Learning and Interpretation of Shape Distributions from Images
We present a computational framework for image-based statistical analysis of anatomical image data in different populations. Applications of such analysis include understanding developmental and anatomical aspects of disorders when comparing patients vs. normal controls, studying morphological changes caused by aging, or even differences in normal anatomy, for example, differences between genders.
Once a quantitative description of anatomy is extracted from input images, the problem of identifying differences between the two groups can be reduced to one of the classical questions in machine learning, namely constructing a classifier function for assigning new examples to one of the two groups while making as few mistakes as possible. In the traditional classification setting, the resulting classifier is rarely analyzed in terms of the properties of the input data that are captured by the discriminative model. In contrast, interpretation of the statistical model in the original input domain is an important component of image-based analysis. We introduce a novel approach to such interpretation that yields detailed descriptions of the detected differences in anatomically meaningful terms of organ development and deformation.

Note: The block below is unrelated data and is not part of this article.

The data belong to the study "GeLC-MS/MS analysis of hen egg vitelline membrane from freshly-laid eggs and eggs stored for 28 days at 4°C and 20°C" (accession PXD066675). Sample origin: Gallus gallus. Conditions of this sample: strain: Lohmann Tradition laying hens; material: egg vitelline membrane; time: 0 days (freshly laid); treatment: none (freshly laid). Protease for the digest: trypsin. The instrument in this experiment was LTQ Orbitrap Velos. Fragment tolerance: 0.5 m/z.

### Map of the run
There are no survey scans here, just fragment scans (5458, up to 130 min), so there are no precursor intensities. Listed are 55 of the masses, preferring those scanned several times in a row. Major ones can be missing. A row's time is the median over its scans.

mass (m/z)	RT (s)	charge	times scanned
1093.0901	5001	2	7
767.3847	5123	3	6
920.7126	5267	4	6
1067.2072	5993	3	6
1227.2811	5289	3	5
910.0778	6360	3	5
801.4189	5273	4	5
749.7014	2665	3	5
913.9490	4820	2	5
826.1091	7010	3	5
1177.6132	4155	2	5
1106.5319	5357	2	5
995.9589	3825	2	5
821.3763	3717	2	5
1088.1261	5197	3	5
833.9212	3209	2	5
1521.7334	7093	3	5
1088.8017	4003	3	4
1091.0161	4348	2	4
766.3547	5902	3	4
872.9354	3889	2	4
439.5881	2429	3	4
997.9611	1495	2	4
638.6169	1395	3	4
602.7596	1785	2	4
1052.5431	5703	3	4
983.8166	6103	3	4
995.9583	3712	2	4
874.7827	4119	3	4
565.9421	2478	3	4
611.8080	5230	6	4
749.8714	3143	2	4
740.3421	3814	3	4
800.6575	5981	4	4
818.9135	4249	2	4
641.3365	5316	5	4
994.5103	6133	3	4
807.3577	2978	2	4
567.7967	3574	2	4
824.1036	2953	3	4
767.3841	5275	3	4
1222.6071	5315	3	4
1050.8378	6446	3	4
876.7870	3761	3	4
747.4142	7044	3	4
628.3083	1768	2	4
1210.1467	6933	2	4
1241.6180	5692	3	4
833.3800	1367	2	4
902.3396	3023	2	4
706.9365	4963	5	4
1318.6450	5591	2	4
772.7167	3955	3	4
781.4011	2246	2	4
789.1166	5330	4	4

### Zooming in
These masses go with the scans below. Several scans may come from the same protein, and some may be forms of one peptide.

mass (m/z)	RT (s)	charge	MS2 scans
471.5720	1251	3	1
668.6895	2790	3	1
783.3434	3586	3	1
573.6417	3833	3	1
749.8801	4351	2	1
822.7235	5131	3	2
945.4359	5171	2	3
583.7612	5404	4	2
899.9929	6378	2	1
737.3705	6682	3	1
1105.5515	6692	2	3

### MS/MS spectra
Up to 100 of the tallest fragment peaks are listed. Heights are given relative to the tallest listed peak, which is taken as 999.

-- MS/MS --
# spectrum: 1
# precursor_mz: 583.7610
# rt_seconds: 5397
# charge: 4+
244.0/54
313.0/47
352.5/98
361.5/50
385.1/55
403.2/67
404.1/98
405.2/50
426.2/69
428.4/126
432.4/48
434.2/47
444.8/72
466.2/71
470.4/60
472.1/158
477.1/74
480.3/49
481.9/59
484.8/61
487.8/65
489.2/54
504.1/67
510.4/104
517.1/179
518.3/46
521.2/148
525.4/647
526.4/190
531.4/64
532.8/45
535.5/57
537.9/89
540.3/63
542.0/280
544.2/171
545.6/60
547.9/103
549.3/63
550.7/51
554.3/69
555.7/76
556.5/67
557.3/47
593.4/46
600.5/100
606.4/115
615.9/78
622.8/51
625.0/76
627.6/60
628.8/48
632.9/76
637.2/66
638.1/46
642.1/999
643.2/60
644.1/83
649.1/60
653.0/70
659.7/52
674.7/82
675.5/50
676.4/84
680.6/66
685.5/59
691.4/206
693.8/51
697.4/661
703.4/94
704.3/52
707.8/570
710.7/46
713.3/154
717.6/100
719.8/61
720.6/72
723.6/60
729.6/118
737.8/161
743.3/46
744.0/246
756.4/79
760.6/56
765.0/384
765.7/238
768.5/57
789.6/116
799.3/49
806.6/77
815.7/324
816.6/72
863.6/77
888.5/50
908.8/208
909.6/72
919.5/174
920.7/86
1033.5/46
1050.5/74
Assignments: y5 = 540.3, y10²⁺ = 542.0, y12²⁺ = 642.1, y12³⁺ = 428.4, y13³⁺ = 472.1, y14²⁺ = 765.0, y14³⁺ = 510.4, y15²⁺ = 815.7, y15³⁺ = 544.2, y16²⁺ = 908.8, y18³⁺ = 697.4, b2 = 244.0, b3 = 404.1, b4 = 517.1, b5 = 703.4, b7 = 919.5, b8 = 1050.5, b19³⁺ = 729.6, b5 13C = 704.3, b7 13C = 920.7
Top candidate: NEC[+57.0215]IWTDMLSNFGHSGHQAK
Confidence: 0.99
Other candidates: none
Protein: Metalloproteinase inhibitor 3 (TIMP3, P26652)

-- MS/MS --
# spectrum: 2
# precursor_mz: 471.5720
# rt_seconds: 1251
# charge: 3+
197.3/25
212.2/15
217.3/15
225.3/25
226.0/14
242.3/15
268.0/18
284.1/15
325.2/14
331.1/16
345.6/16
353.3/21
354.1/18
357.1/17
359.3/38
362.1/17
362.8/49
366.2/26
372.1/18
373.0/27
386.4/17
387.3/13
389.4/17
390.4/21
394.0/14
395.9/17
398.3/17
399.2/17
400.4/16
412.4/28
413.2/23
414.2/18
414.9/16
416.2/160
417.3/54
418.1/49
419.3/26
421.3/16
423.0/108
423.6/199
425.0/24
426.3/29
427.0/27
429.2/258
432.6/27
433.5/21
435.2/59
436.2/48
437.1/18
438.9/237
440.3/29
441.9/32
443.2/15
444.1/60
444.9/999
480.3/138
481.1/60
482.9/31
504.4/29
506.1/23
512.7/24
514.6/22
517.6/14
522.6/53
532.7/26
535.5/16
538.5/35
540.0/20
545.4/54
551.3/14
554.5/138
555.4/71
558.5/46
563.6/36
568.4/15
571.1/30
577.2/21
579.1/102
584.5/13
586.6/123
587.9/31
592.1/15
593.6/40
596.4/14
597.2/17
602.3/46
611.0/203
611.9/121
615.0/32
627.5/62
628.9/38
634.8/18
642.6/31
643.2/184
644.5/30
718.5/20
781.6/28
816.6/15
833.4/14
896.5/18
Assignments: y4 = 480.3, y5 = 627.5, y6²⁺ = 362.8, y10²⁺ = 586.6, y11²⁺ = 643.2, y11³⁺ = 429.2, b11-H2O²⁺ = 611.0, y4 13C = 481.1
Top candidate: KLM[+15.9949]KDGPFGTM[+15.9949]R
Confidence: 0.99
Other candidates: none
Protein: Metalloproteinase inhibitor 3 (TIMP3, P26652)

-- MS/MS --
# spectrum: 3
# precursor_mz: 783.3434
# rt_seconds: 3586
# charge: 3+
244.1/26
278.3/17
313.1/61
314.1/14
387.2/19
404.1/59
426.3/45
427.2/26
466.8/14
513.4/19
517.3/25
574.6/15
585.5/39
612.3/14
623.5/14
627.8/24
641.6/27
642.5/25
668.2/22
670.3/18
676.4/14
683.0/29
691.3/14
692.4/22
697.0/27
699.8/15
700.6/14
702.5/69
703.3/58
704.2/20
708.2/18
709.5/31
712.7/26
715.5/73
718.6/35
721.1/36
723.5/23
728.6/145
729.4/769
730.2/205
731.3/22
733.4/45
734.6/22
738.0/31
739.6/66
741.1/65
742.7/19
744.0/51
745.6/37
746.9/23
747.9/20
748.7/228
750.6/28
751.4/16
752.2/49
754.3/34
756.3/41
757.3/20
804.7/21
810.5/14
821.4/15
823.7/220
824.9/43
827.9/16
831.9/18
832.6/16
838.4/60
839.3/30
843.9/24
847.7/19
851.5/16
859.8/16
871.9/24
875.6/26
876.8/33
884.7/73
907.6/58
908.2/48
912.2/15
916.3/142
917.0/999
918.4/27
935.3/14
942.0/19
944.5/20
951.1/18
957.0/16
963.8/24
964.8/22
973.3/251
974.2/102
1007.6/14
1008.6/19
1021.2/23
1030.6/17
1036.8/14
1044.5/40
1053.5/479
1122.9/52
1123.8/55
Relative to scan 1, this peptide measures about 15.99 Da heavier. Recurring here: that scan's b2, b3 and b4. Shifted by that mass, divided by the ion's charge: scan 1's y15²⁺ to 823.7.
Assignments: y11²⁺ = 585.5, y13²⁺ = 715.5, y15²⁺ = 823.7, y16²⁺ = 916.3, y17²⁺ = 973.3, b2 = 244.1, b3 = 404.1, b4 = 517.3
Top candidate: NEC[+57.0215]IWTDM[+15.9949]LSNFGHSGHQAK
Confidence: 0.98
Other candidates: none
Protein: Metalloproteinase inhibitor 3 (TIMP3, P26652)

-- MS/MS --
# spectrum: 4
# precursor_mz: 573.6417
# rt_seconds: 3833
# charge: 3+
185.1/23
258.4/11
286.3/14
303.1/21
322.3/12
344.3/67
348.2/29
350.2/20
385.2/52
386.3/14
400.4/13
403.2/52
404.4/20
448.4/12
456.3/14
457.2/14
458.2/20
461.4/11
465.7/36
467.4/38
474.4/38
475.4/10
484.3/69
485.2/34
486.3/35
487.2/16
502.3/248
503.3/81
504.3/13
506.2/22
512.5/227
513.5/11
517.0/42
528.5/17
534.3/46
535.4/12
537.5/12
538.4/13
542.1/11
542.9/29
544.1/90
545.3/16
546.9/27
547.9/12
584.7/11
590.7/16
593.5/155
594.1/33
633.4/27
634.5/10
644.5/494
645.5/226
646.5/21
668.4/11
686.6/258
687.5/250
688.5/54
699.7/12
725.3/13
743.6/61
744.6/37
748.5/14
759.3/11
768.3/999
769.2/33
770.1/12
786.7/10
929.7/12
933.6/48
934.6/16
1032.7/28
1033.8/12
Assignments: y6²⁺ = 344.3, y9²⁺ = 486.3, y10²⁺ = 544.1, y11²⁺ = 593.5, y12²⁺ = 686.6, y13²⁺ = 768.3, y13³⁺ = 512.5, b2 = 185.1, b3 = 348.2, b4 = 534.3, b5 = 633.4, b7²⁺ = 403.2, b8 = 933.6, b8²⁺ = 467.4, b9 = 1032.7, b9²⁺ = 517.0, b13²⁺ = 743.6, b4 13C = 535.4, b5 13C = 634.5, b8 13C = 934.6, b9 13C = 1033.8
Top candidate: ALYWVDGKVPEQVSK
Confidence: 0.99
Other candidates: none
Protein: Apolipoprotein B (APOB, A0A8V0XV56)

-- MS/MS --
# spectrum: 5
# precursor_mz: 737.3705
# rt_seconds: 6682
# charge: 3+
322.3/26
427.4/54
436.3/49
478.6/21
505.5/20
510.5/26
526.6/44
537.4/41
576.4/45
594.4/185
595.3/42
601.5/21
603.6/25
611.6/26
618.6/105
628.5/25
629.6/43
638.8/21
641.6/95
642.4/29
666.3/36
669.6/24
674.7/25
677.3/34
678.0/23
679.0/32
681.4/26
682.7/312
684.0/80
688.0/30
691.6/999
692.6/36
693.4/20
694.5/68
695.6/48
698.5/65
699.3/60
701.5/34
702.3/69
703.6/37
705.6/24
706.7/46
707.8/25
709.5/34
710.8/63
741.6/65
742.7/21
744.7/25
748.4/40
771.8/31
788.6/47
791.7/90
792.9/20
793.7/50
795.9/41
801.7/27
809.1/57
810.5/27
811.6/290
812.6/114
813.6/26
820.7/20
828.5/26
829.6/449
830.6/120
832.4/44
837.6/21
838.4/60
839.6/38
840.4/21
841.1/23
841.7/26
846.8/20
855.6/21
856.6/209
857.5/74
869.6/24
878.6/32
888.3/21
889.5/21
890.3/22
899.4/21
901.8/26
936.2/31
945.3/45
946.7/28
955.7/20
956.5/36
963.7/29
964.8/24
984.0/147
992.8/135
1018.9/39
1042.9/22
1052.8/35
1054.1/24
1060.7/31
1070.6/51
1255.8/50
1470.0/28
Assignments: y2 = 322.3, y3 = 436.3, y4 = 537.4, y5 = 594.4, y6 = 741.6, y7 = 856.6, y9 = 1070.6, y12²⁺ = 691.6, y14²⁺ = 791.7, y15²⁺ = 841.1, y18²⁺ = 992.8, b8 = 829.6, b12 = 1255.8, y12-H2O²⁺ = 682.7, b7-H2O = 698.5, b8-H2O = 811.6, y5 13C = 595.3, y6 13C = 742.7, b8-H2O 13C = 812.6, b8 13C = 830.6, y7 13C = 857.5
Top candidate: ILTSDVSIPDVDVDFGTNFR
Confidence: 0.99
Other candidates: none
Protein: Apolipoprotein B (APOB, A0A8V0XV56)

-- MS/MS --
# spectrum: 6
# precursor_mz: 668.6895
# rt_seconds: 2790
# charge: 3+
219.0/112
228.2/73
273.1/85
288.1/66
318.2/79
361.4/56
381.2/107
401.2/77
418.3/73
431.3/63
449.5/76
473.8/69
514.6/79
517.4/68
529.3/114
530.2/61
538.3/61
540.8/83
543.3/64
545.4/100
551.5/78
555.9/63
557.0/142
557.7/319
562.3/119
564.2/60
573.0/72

Estimating statistical significance of the detected differences between the two groups of images is a challenging problem due to high dimensionality of data and a relatively small number of training examples. We demonstrate a non-parametric technique, based on permutation testing, for estimation of statistical significance in the context of discriminative analysis. This approach provides a weaker statistical guarantee than the classical convergence bounds, but is nevertheless useful in applications of machine learning that involve a large number of highly correlated features and a limited number of training examples. Example domains that give rise to such problems include view-based object recognition, text classification, gene expression analysis.
We demonstrate the proposed analysis framework on several examples of studies of changes in the brain anatomy due to healthy aging and disorders.
Thursday, March 23, 2006
JEC 3117 - 4:00 p.m. to 5:00 p.m.
Refreshments at 3:30 p.m.